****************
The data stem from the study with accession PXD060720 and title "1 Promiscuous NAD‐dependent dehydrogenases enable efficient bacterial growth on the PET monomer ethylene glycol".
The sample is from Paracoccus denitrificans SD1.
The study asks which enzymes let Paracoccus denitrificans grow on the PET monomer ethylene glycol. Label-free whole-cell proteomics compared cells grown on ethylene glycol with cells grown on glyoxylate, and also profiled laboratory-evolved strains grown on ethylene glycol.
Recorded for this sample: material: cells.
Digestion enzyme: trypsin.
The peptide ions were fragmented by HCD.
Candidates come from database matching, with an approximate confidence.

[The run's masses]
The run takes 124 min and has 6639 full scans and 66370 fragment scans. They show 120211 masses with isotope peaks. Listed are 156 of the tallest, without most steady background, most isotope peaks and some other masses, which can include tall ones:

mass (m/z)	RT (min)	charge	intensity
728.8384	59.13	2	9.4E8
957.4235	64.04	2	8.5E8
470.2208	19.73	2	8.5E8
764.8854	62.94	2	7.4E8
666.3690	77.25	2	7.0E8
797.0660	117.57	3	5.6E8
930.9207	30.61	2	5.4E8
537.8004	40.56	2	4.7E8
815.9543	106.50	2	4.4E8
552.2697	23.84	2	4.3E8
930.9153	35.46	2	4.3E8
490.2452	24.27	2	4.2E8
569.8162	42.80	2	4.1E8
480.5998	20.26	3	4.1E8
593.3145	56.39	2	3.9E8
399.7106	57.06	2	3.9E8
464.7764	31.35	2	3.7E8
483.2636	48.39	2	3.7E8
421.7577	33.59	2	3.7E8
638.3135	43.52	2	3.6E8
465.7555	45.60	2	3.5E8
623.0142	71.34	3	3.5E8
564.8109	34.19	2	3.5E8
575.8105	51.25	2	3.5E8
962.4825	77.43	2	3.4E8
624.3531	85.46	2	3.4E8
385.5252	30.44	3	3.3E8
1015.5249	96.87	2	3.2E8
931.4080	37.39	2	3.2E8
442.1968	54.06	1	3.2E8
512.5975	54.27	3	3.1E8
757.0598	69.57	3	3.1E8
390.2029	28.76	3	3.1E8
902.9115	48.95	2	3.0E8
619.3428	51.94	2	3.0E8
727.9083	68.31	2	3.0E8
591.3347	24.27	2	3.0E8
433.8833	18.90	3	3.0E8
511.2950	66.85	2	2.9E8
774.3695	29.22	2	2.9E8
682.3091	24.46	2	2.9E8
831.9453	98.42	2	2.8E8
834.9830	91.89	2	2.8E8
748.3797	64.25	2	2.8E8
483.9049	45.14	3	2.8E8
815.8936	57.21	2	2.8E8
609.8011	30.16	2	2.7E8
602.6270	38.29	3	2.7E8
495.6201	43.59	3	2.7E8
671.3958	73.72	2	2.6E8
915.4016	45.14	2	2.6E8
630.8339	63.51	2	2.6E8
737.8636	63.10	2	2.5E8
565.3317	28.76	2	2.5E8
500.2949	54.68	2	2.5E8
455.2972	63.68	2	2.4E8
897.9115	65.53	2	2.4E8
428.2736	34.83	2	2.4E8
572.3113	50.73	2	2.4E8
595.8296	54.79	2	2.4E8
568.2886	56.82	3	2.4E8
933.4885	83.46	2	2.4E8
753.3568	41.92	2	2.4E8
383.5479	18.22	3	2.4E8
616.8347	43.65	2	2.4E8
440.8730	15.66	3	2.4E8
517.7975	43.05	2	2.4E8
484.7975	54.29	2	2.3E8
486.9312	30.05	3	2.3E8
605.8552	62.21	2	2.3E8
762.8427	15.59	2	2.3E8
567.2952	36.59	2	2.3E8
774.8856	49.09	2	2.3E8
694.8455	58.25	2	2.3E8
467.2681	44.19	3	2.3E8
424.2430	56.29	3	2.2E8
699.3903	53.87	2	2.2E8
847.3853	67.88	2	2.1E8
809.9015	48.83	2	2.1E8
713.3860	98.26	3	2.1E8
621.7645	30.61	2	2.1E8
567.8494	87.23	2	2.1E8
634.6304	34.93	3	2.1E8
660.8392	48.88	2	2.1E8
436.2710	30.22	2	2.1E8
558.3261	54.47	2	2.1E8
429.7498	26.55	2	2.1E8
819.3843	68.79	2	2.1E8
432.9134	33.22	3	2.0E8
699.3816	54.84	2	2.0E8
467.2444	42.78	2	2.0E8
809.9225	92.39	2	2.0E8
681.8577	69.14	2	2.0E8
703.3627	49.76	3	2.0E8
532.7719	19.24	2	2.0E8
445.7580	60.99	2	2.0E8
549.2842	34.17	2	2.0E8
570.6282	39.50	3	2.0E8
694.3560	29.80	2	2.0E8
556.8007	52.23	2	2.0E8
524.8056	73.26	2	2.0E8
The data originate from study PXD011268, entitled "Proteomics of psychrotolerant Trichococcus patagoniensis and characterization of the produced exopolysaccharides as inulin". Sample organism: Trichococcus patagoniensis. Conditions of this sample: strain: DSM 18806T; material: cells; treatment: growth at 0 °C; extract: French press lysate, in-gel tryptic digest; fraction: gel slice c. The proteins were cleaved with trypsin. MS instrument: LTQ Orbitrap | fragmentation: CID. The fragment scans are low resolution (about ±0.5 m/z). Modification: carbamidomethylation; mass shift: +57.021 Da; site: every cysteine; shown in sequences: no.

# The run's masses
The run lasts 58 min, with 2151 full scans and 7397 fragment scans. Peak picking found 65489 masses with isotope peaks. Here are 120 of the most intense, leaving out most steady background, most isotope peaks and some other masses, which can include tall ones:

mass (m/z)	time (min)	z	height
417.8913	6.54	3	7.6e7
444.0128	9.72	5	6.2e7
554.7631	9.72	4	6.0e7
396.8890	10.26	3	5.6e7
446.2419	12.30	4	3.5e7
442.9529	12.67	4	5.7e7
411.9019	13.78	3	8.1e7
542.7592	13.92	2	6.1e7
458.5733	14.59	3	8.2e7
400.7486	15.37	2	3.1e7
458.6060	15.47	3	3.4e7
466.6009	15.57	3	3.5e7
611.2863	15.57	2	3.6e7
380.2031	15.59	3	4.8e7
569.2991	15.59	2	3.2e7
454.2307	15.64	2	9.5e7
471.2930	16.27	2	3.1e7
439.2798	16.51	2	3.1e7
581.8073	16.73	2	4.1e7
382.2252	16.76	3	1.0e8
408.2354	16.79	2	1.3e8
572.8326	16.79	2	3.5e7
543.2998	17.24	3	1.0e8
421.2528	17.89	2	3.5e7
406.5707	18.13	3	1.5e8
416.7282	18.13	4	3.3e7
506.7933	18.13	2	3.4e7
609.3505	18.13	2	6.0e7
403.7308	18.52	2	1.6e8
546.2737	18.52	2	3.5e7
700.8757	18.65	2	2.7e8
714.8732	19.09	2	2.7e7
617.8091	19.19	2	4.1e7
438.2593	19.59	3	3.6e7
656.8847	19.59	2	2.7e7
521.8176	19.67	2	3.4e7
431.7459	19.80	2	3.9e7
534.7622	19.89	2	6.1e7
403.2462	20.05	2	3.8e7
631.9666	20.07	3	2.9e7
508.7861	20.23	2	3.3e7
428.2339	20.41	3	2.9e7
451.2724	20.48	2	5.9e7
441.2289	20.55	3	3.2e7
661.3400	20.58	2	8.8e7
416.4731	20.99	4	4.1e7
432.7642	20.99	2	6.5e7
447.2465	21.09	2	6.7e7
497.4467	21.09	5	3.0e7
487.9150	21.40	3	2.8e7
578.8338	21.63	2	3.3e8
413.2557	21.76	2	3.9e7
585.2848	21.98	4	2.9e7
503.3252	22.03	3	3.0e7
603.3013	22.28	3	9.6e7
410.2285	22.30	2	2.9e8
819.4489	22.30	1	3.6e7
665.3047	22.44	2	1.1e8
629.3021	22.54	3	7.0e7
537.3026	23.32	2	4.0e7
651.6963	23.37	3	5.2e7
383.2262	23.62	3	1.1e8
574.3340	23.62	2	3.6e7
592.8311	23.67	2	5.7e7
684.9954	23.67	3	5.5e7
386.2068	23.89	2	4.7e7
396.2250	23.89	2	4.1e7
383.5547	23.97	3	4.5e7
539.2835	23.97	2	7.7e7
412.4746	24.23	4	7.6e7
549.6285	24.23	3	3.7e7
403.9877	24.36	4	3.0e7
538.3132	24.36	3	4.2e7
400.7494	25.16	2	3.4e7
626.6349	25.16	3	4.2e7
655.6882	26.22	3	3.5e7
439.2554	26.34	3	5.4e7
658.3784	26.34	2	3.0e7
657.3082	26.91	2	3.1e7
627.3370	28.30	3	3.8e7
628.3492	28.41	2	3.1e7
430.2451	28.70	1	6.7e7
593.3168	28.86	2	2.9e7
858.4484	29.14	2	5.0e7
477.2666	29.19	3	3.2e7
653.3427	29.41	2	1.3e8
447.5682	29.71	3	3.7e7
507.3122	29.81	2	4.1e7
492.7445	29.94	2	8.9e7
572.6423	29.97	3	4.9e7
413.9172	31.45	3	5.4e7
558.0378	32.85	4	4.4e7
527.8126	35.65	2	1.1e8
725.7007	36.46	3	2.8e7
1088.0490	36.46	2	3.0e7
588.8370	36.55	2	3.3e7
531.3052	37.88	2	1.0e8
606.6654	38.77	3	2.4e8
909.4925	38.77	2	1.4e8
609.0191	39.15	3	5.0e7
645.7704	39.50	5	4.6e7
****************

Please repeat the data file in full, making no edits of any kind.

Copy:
The data stem from the study with accession PXD060720 and title "1 Promiscuous NAD‐dependent dehydrogenases enable efficient bacterial growth on the PET monomer ethylene glycol".
The sample is from Paracoccus denitrificans SD1.
The study asks which enzymes let Paracoccus denitrificans grow on the PET monomer ethylene glycol. Label-free whole-cell proteomics compared cells grown on ethylene glycol with cells grown on glyoxylate, and also profiled laboratory-evolved strains grown on ethylene glycol.
Recorded for this sample: material: cells.
Digestion enzyme: trypsin.
The peptide ions were fragmented by HCD.
Candidates come from database matching, with an approximate confidence.

[The run's masses]
The run takes 124 min and has 6639 full scans and 66370 fragment scans. They show 120211 masses with isotope peaks. Listed are 156 of the tallest, without most steady background, most isotope peaks and some other masses, which can include tall ones:

mass (m/z)	RT (min)	charge	intensity
728.8384	59.13	2	9.4E8
957.4235	64.04	2	8.5E8
470.2208	19.73	2	8.5E8
764.8854	62.94	2	7.4E8
666.3690	77.25	2	7.0E8
797.0660	117.57	3	5.6E8
930.9207	30.61	2	5.4E8
537.8004	40.56	2	4.7E8
815.9543	106.50	2	4.4E8
552.2697	23.84	2	4.3E8
930.9153	35.46	2	4.3E8
490.2452	24.27	2	4.2E8
569.8162	42.80	2	4.1E8
480.5998	20.26	3	4.1E8
593.3145	56.39	2	3.9E8
399.7106	57.06	2	3.9E8
464.7764	31.35	2	3.7E8
483.2636	48.39	2	3.7E8
421.7577	33.59	2	3.7E8
638.3135	43.52	2	3.6E8
465.7555	45.60	2	3.5E8
623.0142	71.34	3	3.5E8
564.8109	34.19	2	3.5E8
575.8105	51.25	2	3.5E8
962.4825	77.43	2	3.4E8
624.3531	85.46	2	3.4E8
385.5252	30.44	3	3.3E8
1015.5249	96.87	2	3.2E8
931.4080	37.39	2	3.2E8
442.1968	54.06	1	3.2E8
512.5975	54.27	3	3.1E8
757.0598	69.57	3	3.1E8
390.2029	28.76	3	3.1E8
902.9115	48.95	2	3.0E8
619.3428	51.94	2	3.0E8
727.9083	68.31	2	3.0E8
591.3347	24.27	2	3.0E8
433.8833	18.90	3	3.0E8
511.2950	66.85	2	2.9E8
774.3695	29.22	2	2.9E8
682.3091	24.46	2	2.9E8
831.9453	98.42	2	2.8E8
834.9830	91.89	2	2.8E8
748.3797	64.25	2	2.8E8
483.9049	45.14	3	2.8E8
815.8936	57.21	2	2.8E8
609.8011	30.16	2	2.7E8
602.6270	38.29	3	2.7E8
495.6201	43.59	3	2.7E8
671.3958	73.72	2	2.6E8
915.4016	45.14	2	2.6E8
630.8339	63.51	2	2.6E8
737.8636	63.10	2	2.5E8
565.3317	28.76	2	2.5E8
500.2949	54.68	2	2.5E8
455.2972	63.68	2	2.4E8
897.9115	65.53	2	2.4E8
428.2736	34.83	2	2.4E8
572.3113	50.73	2	2.4E8
595.8296	54.79	2	2.4E8
568.2886	56.82	3	2.4E8
933.4885	83.46	2	2.4E8
753.3568	41.92	2	2.4E8
383.5479	18.22	3	2.4E8
616.8347	43.65	2	2.4E8
440.8730	15.66	3	2.4E8
517.7975	43.05	2	2.4E8
484.7975	54.29	2	2.3E8
486.9312	30.05	3	2.3E8
605.8552	62.21	2	2.3E8
762.8427	15.59	2	2.3E8
567.2952	36.59	2	2.3E8
774.8856	49.09	2	2.3E8
694.8455	58.25	2	2.3E8
467.2681	44.19	3	2.3E8
424.2430	56.29	3	2.2E8
699.3903	53.87	2	2.2E8
847.3853	67.88	2	2.1E8
809.9015	48.83	2	2.1E8
713.3860	98.26	3	2.1E8
621.7645	30.61	2	2.1E8
567.8494	87.23	2	2.1E8
634.6304	34.93	3	2.1E8
660.8392	48.88	2	2.1E8
436.2710	30.22	2	2.1E8
558.3261	54.47	2	2.1E8
429.7498	26.55	2	2.1E8
819.3843	68.79	2	2.1E8
432.9134	33.22	3	2.0E8
699.3816	54.84	2	2.0E8
467.2444	42.78	2	2.0E8
809.9225	92.39	2	2.0E8
681.8577	69.14	2	2.0E8
703.3627	49.76	3	2.0E8
532.7719	19.24	2	2.0E8
445.7580	60.99	2	2.0E8
549.2842	34.17	2	2.0E8
570.6282	39.50	3	2.0E8
694.3560	29.80	2	2.0E8
556.8007	52.23	2	2.0E8
524.8056	73.26	2	2.0E8
The data originate from study PXD011268, entitled "Proteomics of psychrotolerant Trichococcus patagoniensis and characterization of the produced exopolysaccharides as inulin". Sample organism: Trichococcus patagoniensis. Conditions of this sample: strain: DSM 18806T; material: cells; treatment: growth at 0 °C; extract: French press lysate, in-gel tryptic digest; fraction: gel slice c. The proteins were cleaved with trypsin. MS instrument: LTQ Orbitrap | fragmentation: CID. The fragment scans are low resolution (about ±0.5 m/z). Modification: carbamidomethylation; mass shift: +57.021 Da; site: every cysteine; shown in sequences: no.

# The run's masses
The run lasts 58 min, with 2151 full scans and 7397 fragment scans. Peak picking found 65489 masses with isotope peaks. Here are 120 of the most intense, leaving out most steady background, most isotope peaks and some other masses, which can include tall ones:

mass (m/z)	time (min)	z	height
417.8913	6.54	3	7.6e7
444.0128	9.72	5	6.2e7
554.7631	9.72	4	6.0e7
396.8890	10.26	3	5.6e7
446.2419	12.30	4	3.5e7
442.9529	12.67	4	5.7e7
411.9019	13.78	3	8.1e7
542.7592	13.92	2	6.1e7
458.5733	14.59	3	8.2e7
400.7486	15.37	2	3.1e7
458.6060	15.47	3	3.4e7
466.6009	15.57	3	3.5e7
611.2863	15.57	2	3.6e7
380.2031	15.59	3	4.8e7
569.2991	15.59	2	3.2e7
454.2307	15.64	2	9.5e7
471.2930	16.27	2	3.1e7
439.2798	16.51	2	3.1e7
581.8073	16.73	2	4.1e7
382.2252	16.76	3	1.0e8
408.2354	16.79	2	1.3e8
572.8326	16.79	2	3.5e7
543.2998	17.24	3	1.0e8
421.2528	17.89	2	3.5e7
406.5707	18.13	3	1.5e8
416.7282	18.13	4	3.3e7
506.7933	18.13	2	3.4e7
609.3505	18.13	2	6.0e7
403.7308	18.52	2	1.6e8
546.2737	18.52	2	3.5e7
700.8757	18.65	2	2.7e8
714.8732	19.09	2	2.7e7
617.8091	19.19	2	4.1e7
438.2593	19.59	3	3.6e7
656.8847	19.59	2	2.7e7
521.8176	19.67	2	3.4e7
431.7459	19.80	2	3.9e7
534.7622	19.89	2	6.1e7
403.2462	20.05	2	3.8e7
631.9666	20.07	3	2.9e7
508.7861	20.23	2	3.3e7
428.2339	20.41	3	2.9e7
451.2724	20.48	2	5.9e7
441.2289	20.55	3	3.2e7
661.3400	20.58	2	8.8e7
416.4731	20.99	4	4.1e7
432.7642	20.99	2	6.5e7
447.2465	21.09	2	6.7e7
497.4467	21.09	5	3.0e7
487.9150	21.40	3	2.8e7
578.8338	21.63	2	3.3e8
413.2557	21.76	2	3.9e7
585.2848	21.98	4	2.9e7
503.3252	22.03	3	3.0e7
603.3013	22.28	3	9.6e7
410.2285	22.30	2	2.9e8
819.4489	22.30	1	3.6e7
665.3047	22.44	2	1.1e8
629.3021	22.54	3	7.0e7
537.3026	23.32	2	4.0e7
651.6963	23.37	3	5.2e7
383.2262	23.62	3	1.1e8
574.3340	23.62	2	3.6e7
592.8311	23.67	2	5.7e7
684.9954	23.67	3	5.5e7
386.2068	23.89	2	4.7e7
396.2250	23.89	2	4.1e7
383.5547	23.97	3	4.5e7
539.2835	23.97	2	7.7e7
412.4746	24.23	4	7.6e7
549.6285	24.23	3	3.7e7
403.9877	24.36	4	3.0e7
538.3132	24.36	3	4.2e7
400.7494	25.16	2	3.4e7
626.6349	25.16	3	4.2e7
655.6882	26.22	3	3.5e7
439.2554	26.34	3	5.4e7
658.3784	26.34	2	3.0e7
657.3082	26.91	2	3.1e7
627.3370	28.30	3	3.8e7
628.3492	28.41	2	3.1e7
430.2451	28.70	1	6.7e7
593.3168	28.86	2	2.9e7
858.4484	29.14	2	5.0e7
477.2666	29.19	3	3.2e7
653.3427	29.41	2	1.3e8
447.5682	29.71	3	3.7e7
507.3122	29.81	2	4.1e7
492.7445	29.94	2	8.9e7
572.6423	29.97	3	4.9e7
413.9172	31.45	3	5.4e7
558.0378	32.85	4	4.4e7
527.8126	35.65	2	1.1e8
725.7007	36.46	3	2.8e7
1088.0490	36.46	2	3.0e7
588.8370	36.55	2	3.3e7
531.3052	37.88	2	1.0e8
606.6654	38.77	3	2.4e8
909.4925	38.77	2	1.4e8
609.0191	39.15	3	5.0e7
645.7704	39.50	5	4.6e7